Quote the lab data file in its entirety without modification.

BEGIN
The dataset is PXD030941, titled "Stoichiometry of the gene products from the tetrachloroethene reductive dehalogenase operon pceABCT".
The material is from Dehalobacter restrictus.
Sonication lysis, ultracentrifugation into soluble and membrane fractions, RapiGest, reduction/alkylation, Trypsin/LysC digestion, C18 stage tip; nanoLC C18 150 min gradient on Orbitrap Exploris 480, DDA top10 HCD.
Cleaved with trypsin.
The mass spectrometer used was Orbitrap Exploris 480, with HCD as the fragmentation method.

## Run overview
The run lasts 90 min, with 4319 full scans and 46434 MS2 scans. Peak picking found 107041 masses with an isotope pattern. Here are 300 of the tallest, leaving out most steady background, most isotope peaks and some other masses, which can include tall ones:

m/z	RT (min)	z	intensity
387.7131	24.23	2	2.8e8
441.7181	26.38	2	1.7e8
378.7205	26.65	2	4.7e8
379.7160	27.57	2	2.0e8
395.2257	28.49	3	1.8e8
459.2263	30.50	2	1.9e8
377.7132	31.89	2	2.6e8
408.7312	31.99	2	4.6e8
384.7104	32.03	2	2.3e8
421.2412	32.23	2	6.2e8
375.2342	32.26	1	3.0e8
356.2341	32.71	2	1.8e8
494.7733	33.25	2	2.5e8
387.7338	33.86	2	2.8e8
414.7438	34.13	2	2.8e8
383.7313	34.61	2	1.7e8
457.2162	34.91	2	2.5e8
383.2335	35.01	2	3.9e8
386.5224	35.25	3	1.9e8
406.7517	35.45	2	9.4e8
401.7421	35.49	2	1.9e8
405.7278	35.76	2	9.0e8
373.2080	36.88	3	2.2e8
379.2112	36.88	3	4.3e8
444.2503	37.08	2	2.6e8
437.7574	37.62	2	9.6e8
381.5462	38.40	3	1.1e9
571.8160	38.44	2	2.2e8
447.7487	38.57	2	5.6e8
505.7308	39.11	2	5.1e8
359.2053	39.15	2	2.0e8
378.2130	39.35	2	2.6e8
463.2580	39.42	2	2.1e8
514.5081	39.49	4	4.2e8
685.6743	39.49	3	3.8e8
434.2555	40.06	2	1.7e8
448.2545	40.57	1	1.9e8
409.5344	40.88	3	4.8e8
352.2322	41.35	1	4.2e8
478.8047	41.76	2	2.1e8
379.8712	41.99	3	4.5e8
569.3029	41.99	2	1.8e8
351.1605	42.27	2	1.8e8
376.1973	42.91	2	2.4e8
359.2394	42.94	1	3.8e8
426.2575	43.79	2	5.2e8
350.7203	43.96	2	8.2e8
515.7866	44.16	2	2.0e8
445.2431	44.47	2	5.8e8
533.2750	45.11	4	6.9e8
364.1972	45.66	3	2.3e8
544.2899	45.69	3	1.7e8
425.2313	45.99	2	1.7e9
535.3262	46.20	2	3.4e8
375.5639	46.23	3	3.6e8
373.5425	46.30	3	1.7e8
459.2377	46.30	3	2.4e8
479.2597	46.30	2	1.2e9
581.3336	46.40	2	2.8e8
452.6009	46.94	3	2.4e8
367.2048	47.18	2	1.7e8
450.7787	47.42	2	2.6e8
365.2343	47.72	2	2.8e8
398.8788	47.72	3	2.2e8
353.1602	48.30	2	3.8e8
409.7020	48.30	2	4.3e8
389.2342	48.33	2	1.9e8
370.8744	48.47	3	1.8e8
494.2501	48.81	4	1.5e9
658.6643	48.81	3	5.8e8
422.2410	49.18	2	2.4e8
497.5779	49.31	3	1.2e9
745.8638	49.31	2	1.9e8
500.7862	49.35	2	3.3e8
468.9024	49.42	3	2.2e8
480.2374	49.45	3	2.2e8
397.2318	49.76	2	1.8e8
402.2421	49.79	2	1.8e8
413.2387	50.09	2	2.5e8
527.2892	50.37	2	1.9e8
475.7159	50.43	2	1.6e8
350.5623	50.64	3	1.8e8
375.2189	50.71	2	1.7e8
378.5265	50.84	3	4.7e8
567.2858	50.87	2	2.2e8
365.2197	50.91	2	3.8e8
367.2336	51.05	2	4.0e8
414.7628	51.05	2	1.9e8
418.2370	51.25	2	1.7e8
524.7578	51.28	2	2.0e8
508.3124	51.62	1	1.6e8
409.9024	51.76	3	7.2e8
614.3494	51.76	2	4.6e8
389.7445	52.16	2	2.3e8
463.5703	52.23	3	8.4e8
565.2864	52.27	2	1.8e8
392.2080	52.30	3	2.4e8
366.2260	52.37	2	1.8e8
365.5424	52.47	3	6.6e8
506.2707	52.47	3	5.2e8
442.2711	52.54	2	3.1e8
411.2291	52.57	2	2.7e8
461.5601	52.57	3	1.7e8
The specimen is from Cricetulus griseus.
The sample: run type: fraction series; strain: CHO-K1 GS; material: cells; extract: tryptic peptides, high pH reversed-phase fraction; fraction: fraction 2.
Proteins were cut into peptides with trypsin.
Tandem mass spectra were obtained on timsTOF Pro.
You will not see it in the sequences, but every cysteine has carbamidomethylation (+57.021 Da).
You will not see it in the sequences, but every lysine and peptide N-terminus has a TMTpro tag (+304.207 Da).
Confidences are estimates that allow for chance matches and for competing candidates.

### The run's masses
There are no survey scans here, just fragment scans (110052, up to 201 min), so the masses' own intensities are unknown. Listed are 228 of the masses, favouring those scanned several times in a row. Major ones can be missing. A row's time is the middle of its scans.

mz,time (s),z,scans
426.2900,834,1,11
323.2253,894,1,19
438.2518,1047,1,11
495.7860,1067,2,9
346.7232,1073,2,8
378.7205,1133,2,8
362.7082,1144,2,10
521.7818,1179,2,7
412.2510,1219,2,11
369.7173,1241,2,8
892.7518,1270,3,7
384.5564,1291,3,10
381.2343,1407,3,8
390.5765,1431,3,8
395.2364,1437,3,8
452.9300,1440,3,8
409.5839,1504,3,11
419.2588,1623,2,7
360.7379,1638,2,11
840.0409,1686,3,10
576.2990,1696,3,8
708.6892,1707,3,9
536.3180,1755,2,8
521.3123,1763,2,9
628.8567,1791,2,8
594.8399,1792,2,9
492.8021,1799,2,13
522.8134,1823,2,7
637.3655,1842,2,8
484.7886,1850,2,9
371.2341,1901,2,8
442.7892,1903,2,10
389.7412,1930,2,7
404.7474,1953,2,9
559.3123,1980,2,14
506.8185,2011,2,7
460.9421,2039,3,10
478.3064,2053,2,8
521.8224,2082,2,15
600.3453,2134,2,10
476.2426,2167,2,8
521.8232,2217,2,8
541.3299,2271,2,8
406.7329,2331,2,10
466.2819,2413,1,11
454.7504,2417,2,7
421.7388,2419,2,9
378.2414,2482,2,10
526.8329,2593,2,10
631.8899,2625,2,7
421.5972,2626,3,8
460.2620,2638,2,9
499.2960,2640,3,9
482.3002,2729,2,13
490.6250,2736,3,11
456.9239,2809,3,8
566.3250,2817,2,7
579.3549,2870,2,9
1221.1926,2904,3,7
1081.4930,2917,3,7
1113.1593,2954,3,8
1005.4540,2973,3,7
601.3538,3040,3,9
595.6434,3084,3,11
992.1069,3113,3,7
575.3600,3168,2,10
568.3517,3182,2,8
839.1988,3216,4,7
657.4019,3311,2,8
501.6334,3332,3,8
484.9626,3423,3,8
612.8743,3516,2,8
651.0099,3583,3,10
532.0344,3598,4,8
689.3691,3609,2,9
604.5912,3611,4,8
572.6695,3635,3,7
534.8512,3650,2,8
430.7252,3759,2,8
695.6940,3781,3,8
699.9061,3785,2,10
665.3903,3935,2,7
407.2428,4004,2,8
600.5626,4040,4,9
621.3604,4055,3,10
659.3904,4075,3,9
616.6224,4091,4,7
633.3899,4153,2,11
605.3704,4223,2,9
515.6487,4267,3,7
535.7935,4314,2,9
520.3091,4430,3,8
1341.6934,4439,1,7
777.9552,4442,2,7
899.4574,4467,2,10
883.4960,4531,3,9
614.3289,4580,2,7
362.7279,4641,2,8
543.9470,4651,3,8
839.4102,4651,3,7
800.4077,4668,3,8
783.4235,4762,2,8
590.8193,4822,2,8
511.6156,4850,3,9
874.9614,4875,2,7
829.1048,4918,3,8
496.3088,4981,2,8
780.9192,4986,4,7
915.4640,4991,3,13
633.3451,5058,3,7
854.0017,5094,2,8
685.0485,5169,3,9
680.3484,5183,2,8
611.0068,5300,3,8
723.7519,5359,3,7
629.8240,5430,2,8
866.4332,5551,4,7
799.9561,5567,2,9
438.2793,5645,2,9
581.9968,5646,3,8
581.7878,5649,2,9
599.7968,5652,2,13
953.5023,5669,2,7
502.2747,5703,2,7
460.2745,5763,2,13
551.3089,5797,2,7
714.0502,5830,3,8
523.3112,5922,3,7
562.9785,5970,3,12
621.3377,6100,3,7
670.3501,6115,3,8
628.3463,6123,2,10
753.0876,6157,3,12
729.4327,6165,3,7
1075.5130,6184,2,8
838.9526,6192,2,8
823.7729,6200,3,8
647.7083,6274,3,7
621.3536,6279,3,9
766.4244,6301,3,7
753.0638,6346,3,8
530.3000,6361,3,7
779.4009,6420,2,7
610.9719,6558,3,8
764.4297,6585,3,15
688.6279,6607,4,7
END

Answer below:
The dataset is PXD030941, titled "Stoichiometry of the gene products from the tetrachloroethene reductive dehalogenase operon pceABCT".
The material is from Dehalobacter restrictus.
Sonication lysis, ultracentrifugation into soluble and membrane fractions, RapiGest, reduction/alkylation, Trypsin/LysC digestion, C18 stage tip; nanoLC C18 150 min gradient on Orbitrap Exploris 480, DDA top10 HCD.
Cleaved with trypsin.
The mass spectrometer used was Orbitrap Exploris 480, with HCD as the fragmentation method.

## Run overview
The run lasts 90 min, with 4319 full scans and 46434 MS2 scans. Peak picking found 107041 masses with an isotope pattern. Here are 300 of the tallest, leaving out most steady background, most isotope peaks and some other masses, which can include tall ones:

m/z	RT (min)	z	intensity
387.7131	24.23	2	2.8e8
441.7181	26.38	2	1.7e8
378.7205	26.65	2	4.7e8
379.7160	27.57	2	2.0e8
395.2257	28.49	3	1.8e8
459.2263	30.50	2	1.9e8
377.7132	31.89	2	2.6e8
408.7312	31.99	2	4.6e8
384.7104	32.03	2	2.3e8
421.2412	32.23	2	6.2e8
375.2342	32.26	1	3.0e8
356.2341	32.71	2	1.8e8
494.7733	33.25	2	2.5e8
387.7338	33.86	2	2.8e8
414.7438	34.13	2	2.8e8
383.7313	34.61	2	1.7e8
457.2162	34.91	2	2.5e8
383.2335	35.01	2	3.9e8
386.5224	35.25	3	1.9e8
406.7517	35.45	2	9.4e8
401.7421	35.49	2	1.9e8
405.7278	35.76	2	9.0e8
373.2080	36.88	3	2.2e8
379.2112	36.88	3	4.3e8
444.2503	37.08	2	2.6e8
437.7574	37.62	2	9.6e8
381.5462	38.40	3	1.1e9
571.8160	38.44	2	2.2e8
447.7487	38.57	2	5.6e8
505.7308	39.11	2	5.1e8
359.2053	39.15	2	2.0e8
378.2130	39.35	2	2.6e8
463.2580	39.42	2	2.1e8
514.5081	39.49	4	4.2e8
685.6743	39.49	3	3.8e8
434.2555	40.06	2	1.7e8
448.2545	40.57	1	1.9e8
409.5344	40.88	3	4.8e8
352.2322	41.35	1	4.2e8
478.8047	41.76	2	2.1e8
379.8712	41.99	3	4.5e8
569.3029	41.99	2	1.8e8
351.1605	42.27	2	1.8e8
376.1973	42.91	2	2.4e8
359.2394	42.94	1	3.8e8
426.2575	43.79	2	5.2e8
350.7203	43.96	2	8.2e8
515.7866	44.16	2	2.0e8
445.2431	44.47	2	5.8e8
533.2750	45.11	4	6.9e8
364.1972	45.66	3	2.3e8
544.2899	45.69	3	1.7e8
425.2313	45.99	2	1.7e9
535.3262	46.20	2	3.4e8
375.5639	46.23	3	3.6e8
373.5425	46.30	3	1.7e8
459.2377	46.30	3	2.4e8
479.2597	46.30	2	1.2e9
581.3336	46.40	2	2.8e8
452.6009	46.94	3	2.4e8
367.2048	47.18	2	1.7e8
450.7787	47.42	2	2.6e8
365.2343	47.72	2	2.8e8
398.8788	47.72	3	2.2e8
353.1602	48.30	2	3.8e8
409.7020	48.30	2	4.3e8
389.2342	48.33	2	1.9e8
370.8744	48.47	3	1.8e8
494.2501	48.81	4	1.5e9
658.6643	48.81	3	5.8e8
422.2410	49.18	2	2.4e8
497.5779	49.31	3	1.2e9
745.8638	49.31	2	1.9e8
500.7862	49.35	2	3.3e8
468.9024	49.42	3	2.2e8
480.2374	49.45	3	2.2e8
397.2318	49.76	2	1.8e8
402.2421	49.79	2	1.8e8
413.2387	50.09	2	2.5e8
527.2892	50.37	2	1.9e8
475.7159	50.43	2	1.6e8
350.5623	50.64	3	1.8e8
375.2189	50.71	2	1.7e8
378.5265	50.84	3	4.7e8
567.2858	50.87	2	2.2e8
365.2197	50.91	2	3.8e8
367.2336	51.05	2	4.0e8
414.7628	51.05	2	1.9e8
418.2370	51.25	2	1.7e8
524.7578	51.28	2	2.0e8
508.3124	51.62	1	1.6e8
409.9024	51.76	3	7.2e8
614.3494	51.76	2	4.6e8
389.7445	52.16	2	2.3e8
463.5703	52.23	3	8.4e8
565.2864	52.27	2	1.8e8
392.2080	52.30	3	2.4e8
366.2260	52.37	2	1.8e8
365.5424	52.47	3	6.6e8
506.2707	52.47	3	5.2e8
442.2711	52.54	2	3.1e8
411.2291	52.57	2	2.7e8
461.5601	52.57	3	1.7e8
The specimen is from Cricetulus griseus.
The sample: run type: fraction series; strain: CHO-K1 GS; material: cells; extract: tryptic peptides, high pH reversed-phase fraction; fraction: fraction 2.
Proteins were cut into peptides with trypsin.
Tandem mass spectra were obtained on timsTOF Pro.
You will not see it in the sequences, but every cysteine has carbamidomethylation (+57.021 Da).
You will not see it in the sequences, but every lysine and peptide N-terminus has a TMTpro tag (+304.207 Da).
Confidences are estimates that allow for chance matches and for competing candidates.

### The run's masses
There are no survey scans here, just fragment scans (110052, up to 201 min), so the masses' own intensities are unknown. Listed are 228 of the masses, favouring those scanned several times in a row. Major ones can be missing. A row's time is the middle of its scans.

mz,time (s),z,scans
426.2900,834,1,11
323.2253,894,1,19
438.2518,1047,1,11
495.7860,1067,2,9
346.7232,1073,2,8
378.7205,1133,2,8
362.7082,1144,2,10
521.7818,1179,2,7
412.2510,1219,2,11
369.7173,1241,2,8
892.7518,1270,3,7
384.5564,1291,3,10
381.2343,1407,3,8
390.5765,1431,3,8
395.2364,1437,3,8
452.9300,1440,3,8
409.5839,1504,3,11
419.2588,1623,2,7
360.7379,1638,2,11
840.0409,1686,3,10
576.2990,1696,3,8
708.6892,1707,3,9
536.3180,1755,2,8
521.3123,1763,2,9
628.8567,1791,2,8
594.8399,1792,2,9
492.8021,1799,2,13
522.8134,1823,2,7
637.3655,1842,2,8
484.7886,1850,2,9
371.2341,1901,2,8
442.7892,1903,2,10
389.7412,1930,2,7
404.7474,1953,2,9
559.3123,1980,2,14
506.8185,2011,2,7
460.9421,2039,3,10
478.3064,2053,2,8
521.8224,2082,2,15
600.3453,2134,2,10
476.2426,2167,2,8
521.8232,2217,2,8
541.3299,2271,2,8
406.7329,2331,2,10
466.2819,2413,1,11
454.7504,2417,2,7
421.7388,2419,2,9
378.2414,2482,2,10
526.8329,2593,2,10
631.8899,2625,2,7
421.5972,2626,3,8
460.2620,2638,2,9
499.2960,2640,3,9
482.3002,2729,2,13
490.6250,2736,3,11
456.9239,2809,3,8
566.3250,2817,2,7
579.3549,2870,2,9
1221.1926,2904,3,7
1081.4930,2917,3,7
1113.1593,2954,3,8
1005.4540,2973,3,7
601.3538,3040,3,9
595.6434,3084,3,11
992.1069,3113,3,7
575.3600,3168,2,10
568.3517,3182,2,8
839.1988,3216,4,7
657.4019,3311,2,8
501.6334,3332,3,8
484.9626,3423,3,8
612.8743,3516,2,8
651.0099,3583,3,10
532.0344,3598,4,8
689.3691,3609,2,9
604.5912,3611,4,8
572.6695,3635,3,7
534.8512,3650,2,8
430.7252,3759,2,8
695.6940,3781,3,8
699.9061,3785,2,10
665.3903,3935,2,7
407.2428,4004,2,8
600.5626,4040,4,9
621.3604,4055,3,10
659.3904,4075,3,9
616.6224,4091,4,7
633.3899,4153,2,11
605.3704,4223,2,9
515.6487,4267,3,7
535.7935,4314,2,9
520.3091,4430,3,8
1341.6934,4439,1,7
777.9552,4442,2,7
899.4574,4467,2,10
883.4960,4531,3,9
614.3289,4580,2,7
362.7279,4641,2,8
543.9470,4651,3,8
839.4102,4651,3,7
800.4077,4668,3,8
783.4235,4762,2,8
590.8193,4822,2,8
511.6156,4850,3,9
874.9614,4875,2,7
829.1048,4918,3,8
496.3088,4981,2,8
780.9192,4986,4,7
915.4640,4991,3,13
633.3451,5058,3,7
854.0017,5094,2,8
685.0485,5169,3,9
680.3484,5183,2,8
611.0068,5300,3,8
723.7519,5359,3,7
629.8240,5430,2,8
866.4332,5551,4,7
799.9561,5567,2,9
438.2793,5645,2,9
581.9968,5646,3,8
581.7878,5649,2,9
599.7968,5652,2,13
953.5023,5669,2,7
502.2747,5703,2,7
460.2745,5763,2,13
551.3089,5797,2,7
714.0502,5830,3,8
523.3112,5922,3,7
562.9785,5970,3,12
621.3377,6100,3,7
670.3501,6115,3,8
628.3463,6123,2,10
753.0876,6157,3,12
729.4327,6165,3,7
1075.5130,6184,2,8
838.9526,6192,2,8
823.7729,6200,3,8
647.7083,6274,3,7
621.3536,6279,3,9
766.4244,6301,3,7
753.0638,6346,3,8
530.3000,6361,3,7
779.4009,6420,2,7
610.9719,6558,3,8
764.4297,6585,3,15
688.6279,6607,4,7